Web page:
AOS Graduate Student Profile
Address: 108 Sayre Hall
Phone: (609) 258-1317
Email: gpersad at princeton.edu
Aerosols are one of the major stumbling blocks in predicting future climate change. Both their direct interaction with solar radiation and their indirect impact on radiation via modification of cloud properties give aerosols the potential to significantly alter the Earth's energy balance and hydrological cycle.
I am interested in synthesizing modeling and observational resources to provide a more comprehensive picture of the large-scale impacts of aerosols on climate, particularly their effects on precipitation. How have aerosols impacted the surface energy budget in the past, and how can we expect them to do so in the future? And what potential does this have to alter precipitation patterns? Also, how do these precipitation trends act to change the distribution of the very aerosols that may be affecting them? This is a predator-prey problem of global proportions!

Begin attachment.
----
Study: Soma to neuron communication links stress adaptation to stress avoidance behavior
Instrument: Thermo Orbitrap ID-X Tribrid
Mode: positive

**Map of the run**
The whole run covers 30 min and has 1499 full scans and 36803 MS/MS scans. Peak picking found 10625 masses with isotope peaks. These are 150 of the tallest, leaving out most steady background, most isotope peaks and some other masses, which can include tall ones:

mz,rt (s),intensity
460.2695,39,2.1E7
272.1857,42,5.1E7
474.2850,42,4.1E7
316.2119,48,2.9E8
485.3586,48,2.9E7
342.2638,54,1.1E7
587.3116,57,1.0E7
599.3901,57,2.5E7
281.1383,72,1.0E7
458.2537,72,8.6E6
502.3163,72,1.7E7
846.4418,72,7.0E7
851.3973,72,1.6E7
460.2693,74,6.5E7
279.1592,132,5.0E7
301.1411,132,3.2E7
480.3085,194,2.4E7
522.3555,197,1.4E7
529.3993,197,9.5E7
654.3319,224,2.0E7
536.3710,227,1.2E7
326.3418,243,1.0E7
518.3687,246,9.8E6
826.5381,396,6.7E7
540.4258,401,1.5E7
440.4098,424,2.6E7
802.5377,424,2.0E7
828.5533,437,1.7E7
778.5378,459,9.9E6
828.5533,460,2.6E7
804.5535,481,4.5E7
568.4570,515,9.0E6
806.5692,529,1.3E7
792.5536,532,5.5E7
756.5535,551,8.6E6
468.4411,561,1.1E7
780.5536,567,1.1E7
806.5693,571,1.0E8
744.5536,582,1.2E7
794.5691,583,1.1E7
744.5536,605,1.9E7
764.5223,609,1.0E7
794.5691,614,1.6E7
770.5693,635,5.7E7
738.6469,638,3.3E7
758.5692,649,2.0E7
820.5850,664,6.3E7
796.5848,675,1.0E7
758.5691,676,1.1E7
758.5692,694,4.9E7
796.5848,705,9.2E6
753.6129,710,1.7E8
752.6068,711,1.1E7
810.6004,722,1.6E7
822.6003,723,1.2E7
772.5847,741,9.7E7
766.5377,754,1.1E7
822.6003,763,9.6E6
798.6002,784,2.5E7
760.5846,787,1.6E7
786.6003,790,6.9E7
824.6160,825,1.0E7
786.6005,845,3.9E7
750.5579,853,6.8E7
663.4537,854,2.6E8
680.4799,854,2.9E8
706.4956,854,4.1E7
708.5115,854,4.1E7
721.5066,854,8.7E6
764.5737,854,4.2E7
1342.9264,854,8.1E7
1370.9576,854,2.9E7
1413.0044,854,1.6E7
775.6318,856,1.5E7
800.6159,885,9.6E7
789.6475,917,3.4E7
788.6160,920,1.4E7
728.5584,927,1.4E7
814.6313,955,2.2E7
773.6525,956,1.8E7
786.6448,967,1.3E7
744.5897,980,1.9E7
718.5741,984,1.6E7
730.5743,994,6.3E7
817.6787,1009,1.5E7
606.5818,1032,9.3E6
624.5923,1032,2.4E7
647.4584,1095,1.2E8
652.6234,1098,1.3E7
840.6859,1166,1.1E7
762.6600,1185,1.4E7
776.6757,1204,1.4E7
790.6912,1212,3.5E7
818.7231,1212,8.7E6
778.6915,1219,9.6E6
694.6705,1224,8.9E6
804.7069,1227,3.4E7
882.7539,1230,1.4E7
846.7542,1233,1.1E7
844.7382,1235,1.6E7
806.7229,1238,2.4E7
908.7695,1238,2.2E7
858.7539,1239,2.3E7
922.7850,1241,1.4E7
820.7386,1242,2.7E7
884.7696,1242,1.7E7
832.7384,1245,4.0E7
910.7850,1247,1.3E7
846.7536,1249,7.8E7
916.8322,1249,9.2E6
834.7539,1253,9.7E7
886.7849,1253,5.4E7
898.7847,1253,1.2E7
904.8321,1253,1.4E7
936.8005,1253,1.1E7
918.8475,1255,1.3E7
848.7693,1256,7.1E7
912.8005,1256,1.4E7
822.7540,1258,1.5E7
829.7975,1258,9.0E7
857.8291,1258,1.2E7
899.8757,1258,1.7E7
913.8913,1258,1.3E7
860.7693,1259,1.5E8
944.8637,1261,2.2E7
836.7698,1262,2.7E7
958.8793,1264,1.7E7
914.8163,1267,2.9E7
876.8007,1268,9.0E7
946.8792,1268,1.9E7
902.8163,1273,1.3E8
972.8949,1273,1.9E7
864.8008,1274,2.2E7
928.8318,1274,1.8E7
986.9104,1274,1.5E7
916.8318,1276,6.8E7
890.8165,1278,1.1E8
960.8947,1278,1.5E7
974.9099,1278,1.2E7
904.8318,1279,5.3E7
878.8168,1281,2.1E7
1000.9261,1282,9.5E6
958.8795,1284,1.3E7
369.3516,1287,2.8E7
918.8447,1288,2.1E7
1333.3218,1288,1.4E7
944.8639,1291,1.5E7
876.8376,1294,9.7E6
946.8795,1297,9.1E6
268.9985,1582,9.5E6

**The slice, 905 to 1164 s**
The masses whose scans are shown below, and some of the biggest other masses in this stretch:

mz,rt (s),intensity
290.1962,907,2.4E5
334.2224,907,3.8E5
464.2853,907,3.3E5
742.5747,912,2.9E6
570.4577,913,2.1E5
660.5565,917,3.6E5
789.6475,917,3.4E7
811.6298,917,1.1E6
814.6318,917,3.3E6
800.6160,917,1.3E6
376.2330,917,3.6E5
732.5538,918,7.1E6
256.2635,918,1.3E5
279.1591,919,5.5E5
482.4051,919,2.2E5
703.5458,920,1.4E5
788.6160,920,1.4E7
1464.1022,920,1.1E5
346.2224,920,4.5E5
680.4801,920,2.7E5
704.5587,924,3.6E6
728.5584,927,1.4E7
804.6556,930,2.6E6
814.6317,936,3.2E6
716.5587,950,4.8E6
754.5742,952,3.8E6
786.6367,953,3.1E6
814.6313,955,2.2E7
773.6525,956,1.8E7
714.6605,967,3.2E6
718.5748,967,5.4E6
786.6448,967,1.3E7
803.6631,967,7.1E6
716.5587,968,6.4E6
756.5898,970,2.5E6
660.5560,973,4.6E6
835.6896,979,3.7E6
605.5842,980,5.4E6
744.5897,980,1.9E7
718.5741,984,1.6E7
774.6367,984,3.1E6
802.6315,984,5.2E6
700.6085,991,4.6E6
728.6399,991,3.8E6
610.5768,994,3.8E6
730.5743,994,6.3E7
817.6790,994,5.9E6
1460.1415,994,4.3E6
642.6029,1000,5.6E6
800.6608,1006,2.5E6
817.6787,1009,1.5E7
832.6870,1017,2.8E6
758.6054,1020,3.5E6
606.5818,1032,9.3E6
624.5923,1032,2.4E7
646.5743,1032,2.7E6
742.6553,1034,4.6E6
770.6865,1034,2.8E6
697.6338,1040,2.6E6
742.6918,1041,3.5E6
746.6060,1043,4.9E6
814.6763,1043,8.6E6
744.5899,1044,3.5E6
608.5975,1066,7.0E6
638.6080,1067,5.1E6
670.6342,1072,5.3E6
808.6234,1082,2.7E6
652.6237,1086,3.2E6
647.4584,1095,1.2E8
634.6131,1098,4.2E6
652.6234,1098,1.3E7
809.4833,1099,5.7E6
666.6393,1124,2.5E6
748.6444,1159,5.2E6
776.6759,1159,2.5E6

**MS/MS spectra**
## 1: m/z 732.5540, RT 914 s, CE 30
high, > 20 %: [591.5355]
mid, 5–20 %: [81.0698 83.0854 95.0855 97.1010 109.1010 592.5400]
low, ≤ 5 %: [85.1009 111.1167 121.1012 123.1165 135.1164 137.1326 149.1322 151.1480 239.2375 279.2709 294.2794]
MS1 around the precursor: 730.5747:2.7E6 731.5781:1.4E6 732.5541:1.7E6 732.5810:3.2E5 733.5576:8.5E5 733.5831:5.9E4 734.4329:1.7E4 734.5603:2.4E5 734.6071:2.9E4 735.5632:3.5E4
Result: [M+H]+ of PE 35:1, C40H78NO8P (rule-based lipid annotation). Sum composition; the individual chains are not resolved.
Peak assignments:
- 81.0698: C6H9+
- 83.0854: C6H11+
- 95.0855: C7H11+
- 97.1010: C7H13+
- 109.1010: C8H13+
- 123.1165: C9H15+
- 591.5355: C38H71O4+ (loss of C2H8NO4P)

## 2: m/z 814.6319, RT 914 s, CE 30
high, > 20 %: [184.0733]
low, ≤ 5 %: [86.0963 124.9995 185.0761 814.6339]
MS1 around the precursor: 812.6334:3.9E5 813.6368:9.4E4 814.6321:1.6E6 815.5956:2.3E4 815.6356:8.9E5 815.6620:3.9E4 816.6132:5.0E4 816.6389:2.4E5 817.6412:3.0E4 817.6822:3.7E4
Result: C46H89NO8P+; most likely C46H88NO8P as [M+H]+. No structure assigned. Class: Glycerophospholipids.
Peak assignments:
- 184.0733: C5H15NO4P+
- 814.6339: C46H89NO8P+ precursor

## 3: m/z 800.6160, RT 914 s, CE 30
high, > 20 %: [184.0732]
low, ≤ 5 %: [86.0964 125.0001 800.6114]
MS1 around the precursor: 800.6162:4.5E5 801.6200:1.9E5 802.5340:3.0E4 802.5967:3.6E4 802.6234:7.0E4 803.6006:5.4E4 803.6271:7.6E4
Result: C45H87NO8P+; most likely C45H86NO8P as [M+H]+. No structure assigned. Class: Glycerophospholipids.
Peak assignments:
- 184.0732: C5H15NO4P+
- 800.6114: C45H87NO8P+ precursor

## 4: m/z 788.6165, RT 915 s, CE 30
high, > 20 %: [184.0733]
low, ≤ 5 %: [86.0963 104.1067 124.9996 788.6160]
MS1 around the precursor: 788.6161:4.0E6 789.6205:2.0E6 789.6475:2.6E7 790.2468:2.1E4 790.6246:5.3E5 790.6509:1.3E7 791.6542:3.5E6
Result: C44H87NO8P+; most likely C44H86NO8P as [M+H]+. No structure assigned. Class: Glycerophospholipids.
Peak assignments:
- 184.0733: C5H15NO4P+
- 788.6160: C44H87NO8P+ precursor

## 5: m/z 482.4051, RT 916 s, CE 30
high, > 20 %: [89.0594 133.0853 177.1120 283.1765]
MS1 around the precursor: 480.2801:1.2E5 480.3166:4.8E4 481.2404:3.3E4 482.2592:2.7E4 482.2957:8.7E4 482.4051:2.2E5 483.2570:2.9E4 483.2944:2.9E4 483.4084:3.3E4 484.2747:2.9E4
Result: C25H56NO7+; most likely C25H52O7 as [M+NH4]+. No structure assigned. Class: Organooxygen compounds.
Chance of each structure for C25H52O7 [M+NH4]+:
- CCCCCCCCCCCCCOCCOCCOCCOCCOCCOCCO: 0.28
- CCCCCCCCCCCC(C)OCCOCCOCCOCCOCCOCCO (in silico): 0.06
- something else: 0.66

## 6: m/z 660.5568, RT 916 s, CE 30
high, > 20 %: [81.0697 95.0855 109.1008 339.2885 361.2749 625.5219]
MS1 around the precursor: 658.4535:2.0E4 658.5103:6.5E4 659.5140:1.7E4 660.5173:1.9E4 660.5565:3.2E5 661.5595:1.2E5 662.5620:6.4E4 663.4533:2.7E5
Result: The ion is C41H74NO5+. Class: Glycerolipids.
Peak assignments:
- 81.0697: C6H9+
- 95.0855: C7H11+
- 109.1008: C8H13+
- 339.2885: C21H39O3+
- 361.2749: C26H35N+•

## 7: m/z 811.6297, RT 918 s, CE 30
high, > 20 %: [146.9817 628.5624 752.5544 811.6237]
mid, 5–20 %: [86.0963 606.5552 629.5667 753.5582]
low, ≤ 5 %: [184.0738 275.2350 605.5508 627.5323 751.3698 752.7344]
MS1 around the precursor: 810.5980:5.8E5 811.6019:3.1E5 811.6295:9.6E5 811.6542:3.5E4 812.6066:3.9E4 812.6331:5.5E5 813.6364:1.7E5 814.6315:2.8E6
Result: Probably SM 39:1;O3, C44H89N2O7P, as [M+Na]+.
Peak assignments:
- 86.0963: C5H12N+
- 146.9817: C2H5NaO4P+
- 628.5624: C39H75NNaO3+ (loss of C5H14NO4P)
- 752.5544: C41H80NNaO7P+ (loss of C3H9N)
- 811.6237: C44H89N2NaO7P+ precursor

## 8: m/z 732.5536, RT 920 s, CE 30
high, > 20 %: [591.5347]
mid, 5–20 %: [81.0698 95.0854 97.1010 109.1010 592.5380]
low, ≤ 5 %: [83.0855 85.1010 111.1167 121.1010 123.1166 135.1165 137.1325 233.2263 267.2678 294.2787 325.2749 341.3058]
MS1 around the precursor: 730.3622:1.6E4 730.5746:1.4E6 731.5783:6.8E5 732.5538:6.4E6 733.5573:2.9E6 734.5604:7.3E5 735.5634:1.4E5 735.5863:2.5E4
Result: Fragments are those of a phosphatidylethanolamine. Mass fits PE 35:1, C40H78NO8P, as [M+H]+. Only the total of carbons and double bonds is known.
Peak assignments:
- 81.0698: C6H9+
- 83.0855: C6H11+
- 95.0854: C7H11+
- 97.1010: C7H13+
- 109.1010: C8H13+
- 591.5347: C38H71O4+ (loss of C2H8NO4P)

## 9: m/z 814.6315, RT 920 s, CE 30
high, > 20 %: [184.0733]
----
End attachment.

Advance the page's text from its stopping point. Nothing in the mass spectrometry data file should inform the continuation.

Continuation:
I am also deeply interested in the liminal space between climate science and climate policy. How can scientists more effectively communicate their work to policymakers and the public? And what responsibility do scientists have to do so?
Some Recent Publications:
Persad, G., Y. Ming, and V. Ramaswamy, 2011: Tropical Tropospheric-Only Responses to Absorbing Aerosols. In revisions in Journal of Climate.
Ming, Y., V. Ramaswamy, and G. Persad, 2011: Two Opposing Effects of Absorbing Aerosols in Global-mean Precipitation. Geophysical Research Letters, 37, L13701, doi:10.1029/2010GL042895.